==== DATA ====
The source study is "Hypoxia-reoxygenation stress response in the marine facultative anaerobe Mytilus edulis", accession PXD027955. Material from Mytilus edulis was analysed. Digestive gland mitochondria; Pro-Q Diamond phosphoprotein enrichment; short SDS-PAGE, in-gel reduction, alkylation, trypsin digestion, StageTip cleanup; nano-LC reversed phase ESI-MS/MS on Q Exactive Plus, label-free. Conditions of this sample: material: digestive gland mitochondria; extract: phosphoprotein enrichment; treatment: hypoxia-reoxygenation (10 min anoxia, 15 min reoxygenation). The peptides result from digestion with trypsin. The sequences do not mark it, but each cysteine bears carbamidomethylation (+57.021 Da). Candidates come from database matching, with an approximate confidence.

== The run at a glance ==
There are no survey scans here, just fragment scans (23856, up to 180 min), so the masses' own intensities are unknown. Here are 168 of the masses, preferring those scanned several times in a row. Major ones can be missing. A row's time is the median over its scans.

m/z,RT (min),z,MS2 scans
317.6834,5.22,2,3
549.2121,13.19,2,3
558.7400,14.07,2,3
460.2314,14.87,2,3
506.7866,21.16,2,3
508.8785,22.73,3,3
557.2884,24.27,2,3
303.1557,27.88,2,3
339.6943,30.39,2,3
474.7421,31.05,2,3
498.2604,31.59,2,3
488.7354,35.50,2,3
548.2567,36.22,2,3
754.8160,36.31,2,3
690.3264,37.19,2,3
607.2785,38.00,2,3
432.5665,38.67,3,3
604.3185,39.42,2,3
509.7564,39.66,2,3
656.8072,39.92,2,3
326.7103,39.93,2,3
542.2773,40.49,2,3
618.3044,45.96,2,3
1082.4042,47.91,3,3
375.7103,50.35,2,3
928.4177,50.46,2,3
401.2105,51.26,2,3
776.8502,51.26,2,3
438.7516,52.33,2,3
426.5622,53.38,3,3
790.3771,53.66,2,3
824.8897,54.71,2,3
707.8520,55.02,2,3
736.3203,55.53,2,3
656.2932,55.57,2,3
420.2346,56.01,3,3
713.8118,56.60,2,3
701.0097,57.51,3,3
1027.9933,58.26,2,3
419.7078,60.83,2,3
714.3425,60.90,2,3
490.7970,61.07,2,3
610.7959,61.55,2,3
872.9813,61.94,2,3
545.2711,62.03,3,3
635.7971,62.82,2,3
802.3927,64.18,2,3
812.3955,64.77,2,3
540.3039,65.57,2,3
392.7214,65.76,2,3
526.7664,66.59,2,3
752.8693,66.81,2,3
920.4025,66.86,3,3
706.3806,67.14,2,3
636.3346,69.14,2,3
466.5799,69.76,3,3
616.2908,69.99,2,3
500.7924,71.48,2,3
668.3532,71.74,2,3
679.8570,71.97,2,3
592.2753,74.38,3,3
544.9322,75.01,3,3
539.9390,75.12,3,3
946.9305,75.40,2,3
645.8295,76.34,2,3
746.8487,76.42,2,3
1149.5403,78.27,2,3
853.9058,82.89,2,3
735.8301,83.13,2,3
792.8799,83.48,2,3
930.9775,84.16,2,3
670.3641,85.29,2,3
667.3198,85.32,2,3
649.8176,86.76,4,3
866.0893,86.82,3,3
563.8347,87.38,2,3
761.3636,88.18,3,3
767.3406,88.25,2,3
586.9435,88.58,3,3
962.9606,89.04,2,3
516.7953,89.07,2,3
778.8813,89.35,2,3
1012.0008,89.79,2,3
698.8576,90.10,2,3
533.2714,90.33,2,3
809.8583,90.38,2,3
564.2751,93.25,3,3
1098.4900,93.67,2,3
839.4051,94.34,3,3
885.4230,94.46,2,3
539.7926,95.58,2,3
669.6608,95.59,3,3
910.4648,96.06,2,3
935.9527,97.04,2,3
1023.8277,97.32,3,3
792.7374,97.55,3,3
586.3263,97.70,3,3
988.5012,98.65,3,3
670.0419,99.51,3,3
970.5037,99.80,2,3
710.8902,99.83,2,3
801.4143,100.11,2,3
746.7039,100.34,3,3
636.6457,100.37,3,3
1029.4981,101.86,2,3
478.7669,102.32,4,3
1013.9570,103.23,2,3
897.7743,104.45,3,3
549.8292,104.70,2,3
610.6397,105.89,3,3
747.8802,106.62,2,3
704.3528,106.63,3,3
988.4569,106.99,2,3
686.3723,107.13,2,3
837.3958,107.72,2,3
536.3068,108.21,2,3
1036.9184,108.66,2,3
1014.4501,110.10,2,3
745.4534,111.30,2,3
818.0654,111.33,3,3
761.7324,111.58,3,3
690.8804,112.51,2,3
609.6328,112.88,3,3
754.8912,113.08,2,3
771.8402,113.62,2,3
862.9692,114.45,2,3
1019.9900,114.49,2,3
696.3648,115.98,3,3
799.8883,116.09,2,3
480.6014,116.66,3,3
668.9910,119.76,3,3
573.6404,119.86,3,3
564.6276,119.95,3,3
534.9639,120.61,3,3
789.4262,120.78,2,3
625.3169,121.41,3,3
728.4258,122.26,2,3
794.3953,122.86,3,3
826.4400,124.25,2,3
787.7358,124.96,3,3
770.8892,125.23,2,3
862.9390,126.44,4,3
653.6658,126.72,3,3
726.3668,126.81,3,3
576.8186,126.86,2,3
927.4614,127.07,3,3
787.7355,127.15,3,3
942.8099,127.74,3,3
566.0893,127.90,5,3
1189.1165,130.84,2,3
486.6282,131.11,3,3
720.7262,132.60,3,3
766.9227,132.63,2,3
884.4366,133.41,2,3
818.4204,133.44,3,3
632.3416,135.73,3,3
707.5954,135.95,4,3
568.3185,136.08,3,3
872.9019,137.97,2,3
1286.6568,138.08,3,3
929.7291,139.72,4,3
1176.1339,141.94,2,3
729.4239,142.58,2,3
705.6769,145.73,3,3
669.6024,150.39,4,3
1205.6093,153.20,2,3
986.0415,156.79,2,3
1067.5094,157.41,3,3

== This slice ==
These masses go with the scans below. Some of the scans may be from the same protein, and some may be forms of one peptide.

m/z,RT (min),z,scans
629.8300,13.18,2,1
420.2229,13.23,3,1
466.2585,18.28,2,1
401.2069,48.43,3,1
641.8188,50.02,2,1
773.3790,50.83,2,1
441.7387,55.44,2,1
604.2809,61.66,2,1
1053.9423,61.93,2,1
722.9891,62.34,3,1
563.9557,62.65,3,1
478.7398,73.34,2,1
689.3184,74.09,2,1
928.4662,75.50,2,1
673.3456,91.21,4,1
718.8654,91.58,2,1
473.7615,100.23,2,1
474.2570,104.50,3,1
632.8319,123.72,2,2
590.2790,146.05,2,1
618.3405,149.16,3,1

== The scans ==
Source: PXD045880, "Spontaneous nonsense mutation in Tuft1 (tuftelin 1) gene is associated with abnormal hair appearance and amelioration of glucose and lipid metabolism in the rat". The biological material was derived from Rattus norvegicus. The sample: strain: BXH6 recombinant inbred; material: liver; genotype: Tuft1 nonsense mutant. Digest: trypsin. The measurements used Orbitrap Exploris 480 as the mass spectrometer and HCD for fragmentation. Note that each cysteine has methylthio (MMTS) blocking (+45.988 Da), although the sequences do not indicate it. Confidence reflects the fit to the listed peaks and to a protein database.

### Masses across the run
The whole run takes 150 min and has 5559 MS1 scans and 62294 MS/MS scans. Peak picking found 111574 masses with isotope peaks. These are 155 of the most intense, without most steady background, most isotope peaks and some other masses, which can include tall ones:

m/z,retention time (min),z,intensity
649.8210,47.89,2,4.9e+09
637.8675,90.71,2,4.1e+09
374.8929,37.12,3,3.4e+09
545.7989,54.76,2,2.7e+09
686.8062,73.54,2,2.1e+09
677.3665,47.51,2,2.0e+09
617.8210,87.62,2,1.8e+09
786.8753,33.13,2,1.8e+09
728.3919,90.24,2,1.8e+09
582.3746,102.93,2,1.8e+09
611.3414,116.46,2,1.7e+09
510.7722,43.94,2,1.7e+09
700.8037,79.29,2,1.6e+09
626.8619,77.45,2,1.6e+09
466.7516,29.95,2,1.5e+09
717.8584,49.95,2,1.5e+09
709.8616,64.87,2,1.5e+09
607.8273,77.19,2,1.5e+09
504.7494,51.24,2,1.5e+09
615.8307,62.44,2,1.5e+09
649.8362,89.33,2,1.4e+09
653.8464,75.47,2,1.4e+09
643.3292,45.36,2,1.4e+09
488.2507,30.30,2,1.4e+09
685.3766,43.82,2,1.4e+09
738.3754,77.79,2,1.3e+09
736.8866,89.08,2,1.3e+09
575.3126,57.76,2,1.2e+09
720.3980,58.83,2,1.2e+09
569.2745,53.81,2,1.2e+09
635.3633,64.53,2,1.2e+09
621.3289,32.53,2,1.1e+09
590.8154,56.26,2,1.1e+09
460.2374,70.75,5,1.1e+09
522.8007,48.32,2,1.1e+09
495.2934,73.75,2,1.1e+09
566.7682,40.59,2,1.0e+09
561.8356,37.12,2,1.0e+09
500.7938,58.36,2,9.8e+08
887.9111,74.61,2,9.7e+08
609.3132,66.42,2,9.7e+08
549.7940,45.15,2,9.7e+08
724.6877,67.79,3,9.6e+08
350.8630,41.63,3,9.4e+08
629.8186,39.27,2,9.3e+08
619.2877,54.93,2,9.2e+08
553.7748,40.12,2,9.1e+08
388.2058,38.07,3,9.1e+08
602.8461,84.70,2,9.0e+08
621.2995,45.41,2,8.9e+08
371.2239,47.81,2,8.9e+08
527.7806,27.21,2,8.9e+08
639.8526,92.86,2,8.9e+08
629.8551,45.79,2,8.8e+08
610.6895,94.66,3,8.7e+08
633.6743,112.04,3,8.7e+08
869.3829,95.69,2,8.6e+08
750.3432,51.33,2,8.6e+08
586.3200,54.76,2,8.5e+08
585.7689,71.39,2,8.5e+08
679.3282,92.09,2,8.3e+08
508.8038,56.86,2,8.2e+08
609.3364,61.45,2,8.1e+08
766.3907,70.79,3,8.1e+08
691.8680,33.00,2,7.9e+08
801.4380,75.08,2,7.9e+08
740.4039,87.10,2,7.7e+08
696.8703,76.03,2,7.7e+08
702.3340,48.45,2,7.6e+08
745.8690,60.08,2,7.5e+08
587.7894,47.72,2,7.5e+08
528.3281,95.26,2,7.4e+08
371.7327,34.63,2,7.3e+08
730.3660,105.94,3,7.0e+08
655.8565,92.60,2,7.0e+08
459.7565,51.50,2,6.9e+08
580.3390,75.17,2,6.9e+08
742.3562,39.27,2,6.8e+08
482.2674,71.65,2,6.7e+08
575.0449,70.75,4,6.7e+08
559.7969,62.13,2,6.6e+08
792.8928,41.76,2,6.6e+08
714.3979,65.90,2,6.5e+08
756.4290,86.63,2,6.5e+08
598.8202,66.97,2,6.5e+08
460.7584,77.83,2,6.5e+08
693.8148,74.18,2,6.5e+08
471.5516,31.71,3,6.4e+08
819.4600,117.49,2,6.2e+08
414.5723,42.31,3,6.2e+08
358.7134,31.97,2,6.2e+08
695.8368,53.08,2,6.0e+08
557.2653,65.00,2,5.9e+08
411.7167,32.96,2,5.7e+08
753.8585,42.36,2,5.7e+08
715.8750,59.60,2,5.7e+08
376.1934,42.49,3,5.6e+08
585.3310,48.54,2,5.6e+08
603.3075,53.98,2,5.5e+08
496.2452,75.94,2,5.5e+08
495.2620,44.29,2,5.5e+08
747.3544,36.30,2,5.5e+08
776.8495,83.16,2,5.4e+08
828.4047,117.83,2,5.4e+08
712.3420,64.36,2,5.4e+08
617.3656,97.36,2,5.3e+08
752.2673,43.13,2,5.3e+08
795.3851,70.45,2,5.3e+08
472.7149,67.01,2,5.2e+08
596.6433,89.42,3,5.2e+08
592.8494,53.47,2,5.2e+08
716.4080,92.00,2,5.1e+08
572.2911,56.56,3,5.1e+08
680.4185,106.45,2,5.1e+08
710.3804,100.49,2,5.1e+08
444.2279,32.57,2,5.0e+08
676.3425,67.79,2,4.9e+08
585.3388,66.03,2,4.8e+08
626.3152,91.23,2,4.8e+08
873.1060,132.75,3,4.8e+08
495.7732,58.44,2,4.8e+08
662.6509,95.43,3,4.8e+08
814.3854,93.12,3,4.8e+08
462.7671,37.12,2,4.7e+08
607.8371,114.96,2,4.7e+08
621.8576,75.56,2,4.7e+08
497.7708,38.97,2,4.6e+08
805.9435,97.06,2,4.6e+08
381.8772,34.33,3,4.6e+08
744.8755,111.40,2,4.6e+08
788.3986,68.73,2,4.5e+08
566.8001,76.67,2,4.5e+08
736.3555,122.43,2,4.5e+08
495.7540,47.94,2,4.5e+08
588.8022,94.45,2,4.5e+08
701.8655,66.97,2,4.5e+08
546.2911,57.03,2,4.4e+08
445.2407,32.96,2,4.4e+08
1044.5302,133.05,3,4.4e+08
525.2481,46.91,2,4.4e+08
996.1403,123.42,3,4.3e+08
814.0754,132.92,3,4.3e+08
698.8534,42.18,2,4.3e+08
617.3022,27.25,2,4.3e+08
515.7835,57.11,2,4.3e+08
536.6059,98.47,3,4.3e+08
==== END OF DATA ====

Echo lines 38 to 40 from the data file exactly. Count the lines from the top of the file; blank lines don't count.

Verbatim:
736.3203,55.53,2,3
656.2932,55.57,2,3
420.2346,56.01,3,3